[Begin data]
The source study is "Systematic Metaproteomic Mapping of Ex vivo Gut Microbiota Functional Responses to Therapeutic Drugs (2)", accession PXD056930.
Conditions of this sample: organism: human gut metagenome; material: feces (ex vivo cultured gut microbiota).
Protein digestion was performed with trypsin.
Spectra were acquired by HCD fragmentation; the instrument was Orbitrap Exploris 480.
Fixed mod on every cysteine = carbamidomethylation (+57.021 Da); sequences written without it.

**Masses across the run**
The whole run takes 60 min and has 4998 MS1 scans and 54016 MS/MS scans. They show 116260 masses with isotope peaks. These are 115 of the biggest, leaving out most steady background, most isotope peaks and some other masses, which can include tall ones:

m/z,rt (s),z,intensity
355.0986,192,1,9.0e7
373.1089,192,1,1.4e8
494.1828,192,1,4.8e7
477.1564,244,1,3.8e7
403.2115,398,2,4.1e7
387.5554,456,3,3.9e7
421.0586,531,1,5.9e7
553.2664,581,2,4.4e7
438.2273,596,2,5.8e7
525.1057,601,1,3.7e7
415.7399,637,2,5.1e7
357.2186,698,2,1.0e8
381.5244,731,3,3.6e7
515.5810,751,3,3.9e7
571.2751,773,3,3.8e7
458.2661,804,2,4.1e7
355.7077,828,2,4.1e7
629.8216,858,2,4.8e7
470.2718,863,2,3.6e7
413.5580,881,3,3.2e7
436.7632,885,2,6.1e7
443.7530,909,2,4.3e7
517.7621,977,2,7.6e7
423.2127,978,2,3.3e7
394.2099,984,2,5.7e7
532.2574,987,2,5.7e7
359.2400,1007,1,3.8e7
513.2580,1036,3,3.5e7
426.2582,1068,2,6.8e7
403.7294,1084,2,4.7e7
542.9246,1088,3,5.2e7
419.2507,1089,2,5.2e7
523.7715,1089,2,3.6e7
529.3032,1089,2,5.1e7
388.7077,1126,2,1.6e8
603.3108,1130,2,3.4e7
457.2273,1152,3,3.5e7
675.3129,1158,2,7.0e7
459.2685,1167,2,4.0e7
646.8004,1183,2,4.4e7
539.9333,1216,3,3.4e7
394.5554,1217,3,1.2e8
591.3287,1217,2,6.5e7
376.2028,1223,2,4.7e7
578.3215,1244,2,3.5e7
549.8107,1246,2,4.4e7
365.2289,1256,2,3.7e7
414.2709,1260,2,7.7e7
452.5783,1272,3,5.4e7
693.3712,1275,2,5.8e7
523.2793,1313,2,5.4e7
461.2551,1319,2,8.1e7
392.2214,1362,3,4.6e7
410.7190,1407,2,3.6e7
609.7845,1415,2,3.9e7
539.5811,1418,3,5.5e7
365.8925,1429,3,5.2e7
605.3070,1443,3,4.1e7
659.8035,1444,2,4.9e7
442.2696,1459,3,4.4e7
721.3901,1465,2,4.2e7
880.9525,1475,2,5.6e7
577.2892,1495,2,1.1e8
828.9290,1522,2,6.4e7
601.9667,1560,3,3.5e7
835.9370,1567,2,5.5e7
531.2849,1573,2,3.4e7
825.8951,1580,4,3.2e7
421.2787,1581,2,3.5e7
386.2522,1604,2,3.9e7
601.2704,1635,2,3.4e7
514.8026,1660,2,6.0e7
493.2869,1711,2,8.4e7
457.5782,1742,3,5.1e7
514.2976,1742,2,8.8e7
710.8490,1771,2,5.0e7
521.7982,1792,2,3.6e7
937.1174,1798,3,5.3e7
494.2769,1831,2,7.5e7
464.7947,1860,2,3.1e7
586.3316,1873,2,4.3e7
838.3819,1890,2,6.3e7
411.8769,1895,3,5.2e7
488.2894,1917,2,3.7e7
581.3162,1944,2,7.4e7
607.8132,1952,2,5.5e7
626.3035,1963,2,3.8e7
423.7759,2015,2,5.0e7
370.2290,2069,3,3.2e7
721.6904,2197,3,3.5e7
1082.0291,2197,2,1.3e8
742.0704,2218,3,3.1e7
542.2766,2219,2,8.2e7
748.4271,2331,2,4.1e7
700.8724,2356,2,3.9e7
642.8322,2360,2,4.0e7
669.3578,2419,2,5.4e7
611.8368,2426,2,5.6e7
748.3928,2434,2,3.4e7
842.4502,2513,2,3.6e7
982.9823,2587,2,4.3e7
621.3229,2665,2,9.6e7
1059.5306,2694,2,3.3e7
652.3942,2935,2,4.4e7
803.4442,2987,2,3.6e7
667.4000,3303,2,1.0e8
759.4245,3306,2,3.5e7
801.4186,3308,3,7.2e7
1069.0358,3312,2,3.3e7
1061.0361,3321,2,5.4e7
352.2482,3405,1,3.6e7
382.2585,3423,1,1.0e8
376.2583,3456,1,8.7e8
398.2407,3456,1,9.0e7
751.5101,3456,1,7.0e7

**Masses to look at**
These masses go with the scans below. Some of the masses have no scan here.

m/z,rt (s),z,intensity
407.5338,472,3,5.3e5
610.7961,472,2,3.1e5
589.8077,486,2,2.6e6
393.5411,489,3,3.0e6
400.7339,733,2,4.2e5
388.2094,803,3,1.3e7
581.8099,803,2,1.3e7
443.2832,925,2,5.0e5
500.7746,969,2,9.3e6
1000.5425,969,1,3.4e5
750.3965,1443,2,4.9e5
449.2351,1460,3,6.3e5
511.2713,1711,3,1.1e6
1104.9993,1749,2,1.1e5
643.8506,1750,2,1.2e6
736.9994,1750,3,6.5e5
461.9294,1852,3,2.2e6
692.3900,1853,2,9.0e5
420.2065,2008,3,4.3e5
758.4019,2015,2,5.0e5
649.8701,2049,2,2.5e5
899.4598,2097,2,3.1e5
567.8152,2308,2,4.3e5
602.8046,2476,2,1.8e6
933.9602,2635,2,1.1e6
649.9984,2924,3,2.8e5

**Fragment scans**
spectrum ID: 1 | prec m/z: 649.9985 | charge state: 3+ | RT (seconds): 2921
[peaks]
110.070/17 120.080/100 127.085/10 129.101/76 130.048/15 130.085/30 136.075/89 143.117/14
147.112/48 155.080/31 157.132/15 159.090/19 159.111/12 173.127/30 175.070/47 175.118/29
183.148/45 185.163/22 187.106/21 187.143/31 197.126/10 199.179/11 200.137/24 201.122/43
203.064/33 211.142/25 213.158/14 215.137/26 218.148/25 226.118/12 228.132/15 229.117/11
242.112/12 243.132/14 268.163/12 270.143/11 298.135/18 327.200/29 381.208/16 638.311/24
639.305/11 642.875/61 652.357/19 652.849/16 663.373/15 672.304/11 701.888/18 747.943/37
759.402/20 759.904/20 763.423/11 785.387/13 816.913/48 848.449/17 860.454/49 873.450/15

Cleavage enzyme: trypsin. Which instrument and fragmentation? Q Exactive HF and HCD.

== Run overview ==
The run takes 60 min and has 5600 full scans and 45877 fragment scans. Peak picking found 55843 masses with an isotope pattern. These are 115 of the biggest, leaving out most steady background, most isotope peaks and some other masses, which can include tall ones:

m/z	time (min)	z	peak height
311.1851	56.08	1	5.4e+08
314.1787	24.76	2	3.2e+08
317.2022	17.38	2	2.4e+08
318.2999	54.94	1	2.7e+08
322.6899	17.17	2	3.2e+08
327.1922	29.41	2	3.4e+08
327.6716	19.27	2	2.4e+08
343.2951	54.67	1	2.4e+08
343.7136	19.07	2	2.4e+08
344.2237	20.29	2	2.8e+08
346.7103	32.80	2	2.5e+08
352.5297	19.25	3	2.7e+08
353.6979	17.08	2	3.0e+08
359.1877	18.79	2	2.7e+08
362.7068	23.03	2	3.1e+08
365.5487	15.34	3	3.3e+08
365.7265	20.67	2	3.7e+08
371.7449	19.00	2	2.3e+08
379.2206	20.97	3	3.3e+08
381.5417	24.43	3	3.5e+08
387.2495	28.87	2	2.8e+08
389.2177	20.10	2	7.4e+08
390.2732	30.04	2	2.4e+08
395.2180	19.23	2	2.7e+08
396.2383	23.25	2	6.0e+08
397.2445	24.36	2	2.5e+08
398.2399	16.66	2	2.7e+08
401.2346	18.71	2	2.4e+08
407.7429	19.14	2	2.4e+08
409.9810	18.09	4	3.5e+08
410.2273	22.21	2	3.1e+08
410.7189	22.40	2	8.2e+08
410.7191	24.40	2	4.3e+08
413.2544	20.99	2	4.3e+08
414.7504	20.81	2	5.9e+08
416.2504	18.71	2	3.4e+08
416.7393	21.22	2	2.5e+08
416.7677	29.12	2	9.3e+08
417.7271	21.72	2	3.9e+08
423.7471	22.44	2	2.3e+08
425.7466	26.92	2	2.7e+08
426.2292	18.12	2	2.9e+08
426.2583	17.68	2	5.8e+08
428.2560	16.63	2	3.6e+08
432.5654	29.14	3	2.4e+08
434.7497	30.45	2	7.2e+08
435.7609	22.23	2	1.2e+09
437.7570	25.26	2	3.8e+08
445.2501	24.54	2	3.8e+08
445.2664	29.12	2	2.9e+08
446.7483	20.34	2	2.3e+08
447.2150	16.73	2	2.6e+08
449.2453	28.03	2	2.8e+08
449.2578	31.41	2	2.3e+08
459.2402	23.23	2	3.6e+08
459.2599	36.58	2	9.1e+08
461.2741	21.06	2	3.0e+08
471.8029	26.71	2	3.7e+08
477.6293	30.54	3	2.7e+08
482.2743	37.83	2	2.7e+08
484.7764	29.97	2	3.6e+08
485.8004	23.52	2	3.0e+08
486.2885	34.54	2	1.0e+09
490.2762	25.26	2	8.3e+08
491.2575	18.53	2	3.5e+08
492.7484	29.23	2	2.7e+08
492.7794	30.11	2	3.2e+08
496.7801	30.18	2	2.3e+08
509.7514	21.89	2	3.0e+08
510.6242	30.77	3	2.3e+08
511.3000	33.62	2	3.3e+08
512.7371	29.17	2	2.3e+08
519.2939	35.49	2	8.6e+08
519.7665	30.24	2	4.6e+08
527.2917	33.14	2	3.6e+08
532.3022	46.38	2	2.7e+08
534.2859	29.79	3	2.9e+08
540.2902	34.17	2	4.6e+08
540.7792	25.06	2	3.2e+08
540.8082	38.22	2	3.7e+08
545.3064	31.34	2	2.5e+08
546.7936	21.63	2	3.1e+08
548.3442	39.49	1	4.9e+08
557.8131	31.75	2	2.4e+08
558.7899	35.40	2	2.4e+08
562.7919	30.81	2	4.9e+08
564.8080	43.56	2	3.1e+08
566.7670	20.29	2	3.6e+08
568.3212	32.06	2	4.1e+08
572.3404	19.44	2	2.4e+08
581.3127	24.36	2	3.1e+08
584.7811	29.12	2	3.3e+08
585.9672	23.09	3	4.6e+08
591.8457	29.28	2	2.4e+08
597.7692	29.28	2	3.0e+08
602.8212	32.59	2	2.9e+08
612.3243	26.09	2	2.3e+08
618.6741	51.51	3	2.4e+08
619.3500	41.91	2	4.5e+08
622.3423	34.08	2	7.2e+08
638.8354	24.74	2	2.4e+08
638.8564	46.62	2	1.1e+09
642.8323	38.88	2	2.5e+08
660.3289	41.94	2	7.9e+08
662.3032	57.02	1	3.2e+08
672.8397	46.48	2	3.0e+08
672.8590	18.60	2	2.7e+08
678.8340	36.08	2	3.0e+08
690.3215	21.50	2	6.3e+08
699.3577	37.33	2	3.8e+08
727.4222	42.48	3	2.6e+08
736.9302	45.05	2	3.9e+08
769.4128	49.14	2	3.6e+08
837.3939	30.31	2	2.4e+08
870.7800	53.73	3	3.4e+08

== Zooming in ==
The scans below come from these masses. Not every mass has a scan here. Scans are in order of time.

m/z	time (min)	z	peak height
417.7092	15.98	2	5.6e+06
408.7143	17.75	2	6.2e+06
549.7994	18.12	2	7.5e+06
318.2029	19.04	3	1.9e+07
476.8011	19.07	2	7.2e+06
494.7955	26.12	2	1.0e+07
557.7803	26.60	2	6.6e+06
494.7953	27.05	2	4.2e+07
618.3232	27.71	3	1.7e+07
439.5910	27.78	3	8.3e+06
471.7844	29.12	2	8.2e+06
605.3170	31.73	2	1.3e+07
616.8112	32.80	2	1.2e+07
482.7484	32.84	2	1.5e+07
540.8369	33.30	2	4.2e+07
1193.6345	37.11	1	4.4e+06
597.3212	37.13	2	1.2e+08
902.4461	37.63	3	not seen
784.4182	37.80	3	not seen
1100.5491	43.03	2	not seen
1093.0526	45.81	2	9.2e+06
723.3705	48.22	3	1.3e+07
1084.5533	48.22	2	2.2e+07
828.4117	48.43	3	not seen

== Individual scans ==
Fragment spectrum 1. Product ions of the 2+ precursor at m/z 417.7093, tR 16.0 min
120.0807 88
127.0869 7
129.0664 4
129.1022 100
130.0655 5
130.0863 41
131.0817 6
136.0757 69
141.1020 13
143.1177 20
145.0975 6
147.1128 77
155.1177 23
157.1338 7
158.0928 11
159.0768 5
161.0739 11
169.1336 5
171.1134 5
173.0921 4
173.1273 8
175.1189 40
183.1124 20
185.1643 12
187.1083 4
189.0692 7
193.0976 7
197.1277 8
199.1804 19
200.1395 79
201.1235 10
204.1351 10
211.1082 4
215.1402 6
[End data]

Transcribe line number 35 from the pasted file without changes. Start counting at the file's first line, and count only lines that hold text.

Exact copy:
359.2400,1007,1,3.8e7